A second Indian all-female contingent has been deployed in Liberia for a few months now, showing that women can become the norm for peacekeeping operations. They are also inspiring Liberian women to become part of the country's security reconstruction. VOA's Nico Colombant reports from Monrovia.

Indian policewomen wearing blue-denim uniforms pick up and load their weapons at their fortified base in Congo Town, a suburb of Monrovia.

While the compound's generator buzzes in the background, chief operational officer Mamta Singh reminds them of their duties.

"First of all, when we landed here, the first assignment we got was security of the ministry of the Foreign Affairs building which is also the office of the president of Liberia," said Mamta Singh. "That is a 24-hours rotation duty which we have. Apart from that, we always have, every day, night patrol, that is mobile, as well as foot patrolling."

The patrol is being driven across congested and pot-holed streets by an Indian male driver in an Indian-made Tata vehicle.

Some of the support staff is male, but all peacekeepers in this unit are female. Singh says her unit can inspire Liberian women to try and enlist in their own security forces.

"The Liberian women are definitely getting motivated. More and more are coming to join the police force," she added. "So we are also a motivational factor for women who are here, the Liberian women who have been at war, where they have suffered a lot."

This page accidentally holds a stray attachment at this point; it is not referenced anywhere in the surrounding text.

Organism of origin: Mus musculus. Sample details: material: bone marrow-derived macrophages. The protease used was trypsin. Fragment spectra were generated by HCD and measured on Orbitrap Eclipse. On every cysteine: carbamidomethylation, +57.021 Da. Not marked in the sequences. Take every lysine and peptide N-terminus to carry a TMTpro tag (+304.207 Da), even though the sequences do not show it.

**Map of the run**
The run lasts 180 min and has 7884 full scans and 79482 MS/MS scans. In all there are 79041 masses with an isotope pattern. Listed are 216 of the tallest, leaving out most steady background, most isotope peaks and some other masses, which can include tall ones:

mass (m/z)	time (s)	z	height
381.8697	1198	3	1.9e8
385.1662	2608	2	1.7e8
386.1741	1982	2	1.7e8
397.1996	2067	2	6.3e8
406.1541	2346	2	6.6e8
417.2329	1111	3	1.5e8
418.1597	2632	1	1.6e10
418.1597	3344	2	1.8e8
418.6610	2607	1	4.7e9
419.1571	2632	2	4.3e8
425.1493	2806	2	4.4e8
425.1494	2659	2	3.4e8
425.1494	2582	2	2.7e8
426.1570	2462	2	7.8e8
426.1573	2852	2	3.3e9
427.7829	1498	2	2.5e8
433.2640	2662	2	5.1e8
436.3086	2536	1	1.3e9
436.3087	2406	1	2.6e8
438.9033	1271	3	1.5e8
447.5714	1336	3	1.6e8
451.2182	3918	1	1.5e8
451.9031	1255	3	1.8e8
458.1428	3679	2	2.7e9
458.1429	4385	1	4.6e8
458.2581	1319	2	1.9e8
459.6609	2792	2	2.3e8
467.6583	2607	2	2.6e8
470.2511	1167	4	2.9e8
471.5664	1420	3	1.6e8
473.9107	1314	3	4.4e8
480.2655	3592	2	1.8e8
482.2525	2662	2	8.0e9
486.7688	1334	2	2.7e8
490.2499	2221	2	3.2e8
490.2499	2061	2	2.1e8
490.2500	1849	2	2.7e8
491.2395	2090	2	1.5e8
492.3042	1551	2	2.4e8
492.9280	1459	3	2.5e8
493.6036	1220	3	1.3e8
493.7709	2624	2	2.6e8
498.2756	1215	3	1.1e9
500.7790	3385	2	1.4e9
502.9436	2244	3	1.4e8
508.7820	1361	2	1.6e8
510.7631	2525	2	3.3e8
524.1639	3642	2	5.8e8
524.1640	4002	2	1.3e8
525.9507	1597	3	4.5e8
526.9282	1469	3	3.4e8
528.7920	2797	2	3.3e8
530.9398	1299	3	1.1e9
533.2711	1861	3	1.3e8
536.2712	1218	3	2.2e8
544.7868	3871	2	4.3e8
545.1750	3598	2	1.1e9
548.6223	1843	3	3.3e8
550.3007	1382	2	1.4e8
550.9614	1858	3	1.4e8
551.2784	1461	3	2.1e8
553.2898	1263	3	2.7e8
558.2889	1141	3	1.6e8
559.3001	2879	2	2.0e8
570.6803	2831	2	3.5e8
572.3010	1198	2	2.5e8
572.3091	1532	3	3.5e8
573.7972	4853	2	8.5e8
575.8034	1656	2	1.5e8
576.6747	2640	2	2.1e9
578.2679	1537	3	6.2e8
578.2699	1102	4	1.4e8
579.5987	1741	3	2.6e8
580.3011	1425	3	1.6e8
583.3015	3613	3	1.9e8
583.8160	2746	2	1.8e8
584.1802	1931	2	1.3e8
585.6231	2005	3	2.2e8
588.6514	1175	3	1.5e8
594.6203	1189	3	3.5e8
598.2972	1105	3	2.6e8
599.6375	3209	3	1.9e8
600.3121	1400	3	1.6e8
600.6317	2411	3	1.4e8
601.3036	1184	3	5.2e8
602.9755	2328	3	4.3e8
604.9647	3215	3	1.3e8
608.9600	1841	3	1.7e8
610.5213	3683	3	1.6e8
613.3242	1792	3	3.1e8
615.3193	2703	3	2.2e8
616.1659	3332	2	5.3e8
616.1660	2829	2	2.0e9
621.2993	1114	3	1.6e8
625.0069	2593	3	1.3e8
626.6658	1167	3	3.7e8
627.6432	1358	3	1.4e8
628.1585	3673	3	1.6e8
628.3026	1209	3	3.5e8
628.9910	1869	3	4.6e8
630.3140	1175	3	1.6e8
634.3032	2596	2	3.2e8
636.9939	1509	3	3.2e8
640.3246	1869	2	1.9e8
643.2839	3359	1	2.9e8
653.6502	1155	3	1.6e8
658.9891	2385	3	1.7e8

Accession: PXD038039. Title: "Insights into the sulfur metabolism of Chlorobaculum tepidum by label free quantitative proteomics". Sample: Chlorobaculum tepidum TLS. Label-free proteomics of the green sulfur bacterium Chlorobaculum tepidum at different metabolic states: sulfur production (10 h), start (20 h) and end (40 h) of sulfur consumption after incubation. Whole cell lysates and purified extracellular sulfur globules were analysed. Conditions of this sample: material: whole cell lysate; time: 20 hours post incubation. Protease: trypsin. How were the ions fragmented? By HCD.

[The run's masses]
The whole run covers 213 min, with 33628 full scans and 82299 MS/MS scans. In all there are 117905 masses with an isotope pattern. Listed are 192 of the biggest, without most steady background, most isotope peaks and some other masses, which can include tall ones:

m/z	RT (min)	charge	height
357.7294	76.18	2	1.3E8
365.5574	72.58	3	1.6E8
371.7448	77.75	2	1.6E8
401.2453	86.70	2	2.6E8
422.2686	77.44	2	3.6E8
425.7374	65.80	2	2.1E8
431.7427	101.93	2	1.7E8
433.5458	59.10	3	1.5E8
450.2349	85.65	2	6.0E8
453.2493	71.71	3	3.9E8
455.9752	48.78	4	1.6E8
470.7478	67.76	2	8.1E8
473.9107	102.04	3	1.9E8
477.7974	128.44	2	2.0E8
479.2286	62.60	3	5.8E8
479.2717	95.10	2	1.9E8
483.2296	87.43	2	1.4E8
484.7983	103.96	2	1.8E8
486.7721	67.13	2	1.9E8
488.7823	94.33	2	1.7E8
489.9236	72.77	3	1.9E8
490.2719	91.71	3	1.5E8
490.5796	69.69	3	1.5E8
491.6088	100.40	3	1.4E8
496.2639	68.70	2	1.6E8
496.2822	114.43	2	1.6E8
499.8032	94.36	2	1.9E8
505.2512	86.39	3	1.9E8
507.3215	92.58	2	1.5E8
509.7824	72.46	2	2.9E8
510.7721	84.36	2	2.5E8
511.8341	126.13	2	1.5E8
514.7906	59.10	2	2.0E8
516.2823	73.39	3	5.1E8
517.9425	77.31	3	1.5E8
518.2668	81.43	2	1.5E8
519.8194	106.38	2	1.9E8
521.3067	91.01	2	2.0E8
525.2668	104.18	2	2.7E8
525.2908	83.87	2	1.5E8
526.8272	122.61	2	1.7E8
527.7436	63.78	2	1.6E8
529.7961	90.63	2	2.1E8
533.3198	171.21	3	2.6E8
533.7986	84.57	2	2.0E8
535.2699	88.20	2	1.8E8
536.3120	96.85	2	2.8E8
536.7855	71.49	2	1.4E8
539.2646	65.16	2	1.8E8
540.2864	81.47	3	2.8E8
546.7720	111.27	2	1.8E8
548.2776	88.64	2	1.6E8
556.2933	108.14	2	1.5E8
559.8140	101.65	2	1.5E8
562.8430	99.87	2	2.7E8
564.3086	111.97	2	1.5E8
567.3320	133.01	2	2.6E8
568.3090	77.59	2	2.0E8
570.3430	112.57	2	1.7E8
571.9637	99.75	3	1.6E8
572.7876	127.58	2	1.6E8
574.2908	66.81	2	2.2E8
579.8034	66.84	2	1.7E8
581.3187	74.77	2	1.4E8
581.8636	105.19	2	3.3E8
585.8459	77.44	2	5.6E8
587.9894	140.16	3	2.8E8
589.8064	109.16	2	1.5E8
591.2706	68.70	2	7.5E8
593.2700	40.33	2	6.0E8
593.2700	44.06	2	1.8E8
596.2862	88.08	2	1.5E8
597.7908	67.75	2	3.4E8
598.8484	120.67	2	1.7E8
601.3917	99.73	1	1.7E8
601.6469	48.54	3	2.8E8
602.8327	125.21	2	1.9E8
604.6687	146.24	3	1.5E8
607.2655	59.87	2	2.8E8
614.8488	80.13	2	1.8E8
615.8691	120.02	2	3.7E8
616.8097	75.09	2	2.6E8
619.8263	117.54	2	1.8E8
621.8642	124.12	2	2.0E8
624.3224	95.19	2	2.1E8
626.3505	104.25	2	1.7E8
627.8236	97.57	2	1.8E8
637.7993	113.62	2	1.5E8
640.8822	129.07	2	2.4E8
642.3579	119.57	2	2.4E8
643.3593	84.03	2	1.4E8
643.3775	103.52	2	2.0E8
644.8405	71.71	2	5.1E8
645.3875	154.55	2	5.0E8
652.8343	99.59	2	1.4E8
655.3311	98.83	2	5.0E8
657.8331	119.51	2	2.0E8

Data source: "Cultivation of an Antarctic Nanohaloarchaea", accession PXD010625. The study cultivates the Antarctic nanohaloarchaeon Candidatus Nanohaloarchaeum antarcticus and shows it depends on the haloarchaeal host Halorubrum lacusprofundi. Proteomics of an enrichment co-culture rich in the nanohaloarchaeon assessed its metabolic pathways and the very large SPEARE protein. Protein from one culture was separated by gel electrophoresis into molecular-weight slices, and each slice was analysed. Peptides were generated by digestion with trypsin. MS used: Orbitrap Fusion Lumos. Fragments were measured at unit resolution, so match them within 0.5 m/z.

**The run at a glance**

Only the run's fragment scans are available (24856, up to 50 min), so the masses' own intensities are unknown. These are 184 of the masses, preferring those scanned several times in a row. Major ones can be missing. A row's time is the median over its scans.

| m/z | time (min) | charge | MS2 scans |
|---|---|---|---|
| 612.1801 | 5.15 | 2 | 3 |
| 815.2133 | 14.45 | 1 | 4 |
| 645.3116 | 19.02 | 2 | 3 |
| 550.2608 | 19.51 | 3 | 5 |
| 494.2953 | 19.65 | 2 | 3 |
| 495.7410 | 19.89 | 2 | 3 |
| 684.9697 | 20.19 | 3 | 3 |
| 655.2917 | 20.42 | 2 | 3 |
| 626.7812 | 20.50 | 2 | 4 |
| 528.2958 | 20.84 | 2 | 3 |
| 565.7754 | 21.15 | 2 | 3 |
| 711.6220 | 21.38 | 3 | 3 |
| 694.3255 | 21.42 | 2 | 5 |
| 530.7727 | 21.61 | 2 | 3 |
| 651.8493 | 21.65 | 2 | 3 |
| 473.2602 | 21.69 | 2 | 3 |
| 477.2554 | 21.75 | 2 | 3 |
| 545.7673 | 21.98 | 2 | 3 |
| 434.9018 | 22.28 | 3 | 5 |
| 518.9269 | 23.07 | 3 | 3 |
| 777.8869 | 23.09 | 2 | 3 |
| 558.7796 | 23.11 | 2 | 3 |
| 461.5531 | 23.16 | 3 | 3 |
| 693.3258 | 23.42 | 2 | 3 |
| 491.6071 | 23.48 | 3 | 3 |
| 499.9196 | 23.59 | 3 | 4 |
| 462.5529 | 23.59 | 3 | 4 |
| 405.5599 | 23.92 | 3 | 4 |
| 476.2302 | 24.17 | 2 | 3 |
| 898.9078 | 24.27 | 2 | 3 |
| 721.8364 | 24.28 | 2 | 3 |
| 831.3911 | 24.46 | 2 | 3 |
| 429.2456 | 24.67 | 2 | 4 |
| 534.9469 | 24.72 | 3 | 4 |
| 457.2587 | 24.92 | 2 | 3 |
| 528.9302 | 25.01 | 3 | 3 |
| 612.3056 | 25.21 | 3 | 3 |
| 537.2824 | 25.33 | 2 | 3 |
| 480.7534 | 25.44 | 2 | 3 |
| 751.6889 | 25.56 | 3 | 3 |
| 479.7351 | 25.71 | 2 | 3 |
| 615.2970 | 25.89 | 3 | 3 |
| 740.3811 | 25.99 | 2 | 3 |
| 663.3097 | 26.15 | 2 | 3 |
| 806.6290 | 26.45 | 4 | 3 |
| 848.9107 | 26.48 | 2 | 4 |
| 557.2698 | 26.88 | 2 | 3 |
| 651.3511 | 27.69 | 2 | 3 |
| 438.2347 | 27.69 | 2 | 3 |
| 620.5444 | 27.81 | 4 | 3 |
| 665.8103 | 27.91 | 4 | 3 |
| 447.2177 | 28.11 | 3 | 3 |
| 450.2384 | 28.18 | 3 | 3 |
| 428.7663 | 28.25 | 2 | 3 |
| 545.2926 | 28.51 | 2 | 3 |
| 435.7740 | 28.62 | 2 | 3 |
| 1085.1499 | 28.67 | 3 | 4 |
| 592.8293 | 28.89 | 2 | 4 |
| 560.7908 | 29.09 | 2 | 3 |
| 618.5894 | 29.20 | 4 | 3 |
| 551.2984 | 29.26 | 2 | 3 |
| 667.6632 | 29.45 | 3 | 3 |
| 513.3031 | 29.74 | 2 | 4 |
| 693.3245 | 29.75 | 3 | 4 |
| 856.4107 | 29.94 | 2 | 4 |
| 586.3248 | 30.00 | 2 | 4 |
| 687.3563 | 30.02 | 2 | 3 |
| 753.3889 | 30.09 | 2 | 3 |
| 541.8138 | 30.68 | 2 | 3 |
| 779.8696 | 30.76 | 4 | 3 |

As a unit member receives a message on her walkie-talkie, a passerby expresses gratitude for the peacekeepers' work.

"The peacekeepers are nice because I see everything is all right. People are moving well, there is no trouble," said Kableh.

As she tries to cross a busy intersection, Angie Kableh says she hopes more Liberian women will follow suit.

"Women soldiers will be able to stand for the women and the children of the country and the nation," added Kableh. "They are not too aggressive as the men."

Singh says just like men, female peacekeepers have to be physically and mentally fit. She says her predecessors were right in telling her this assignment would be easy.

"The only thing of advice I got from them was taking care of the health, because we have a lot of diseases here," said Singh. "Nothing about duties. In India, we are performing much harder duties than what we are doing in Monrovia, so when it comes to the duties there is absolutely no problem. But in context to health, yes, we have to be cautious about it."

One thing Singh misses is easy access to ingredients here to make good Indian food. But, the all-female unit does have a few male cooks helping with that.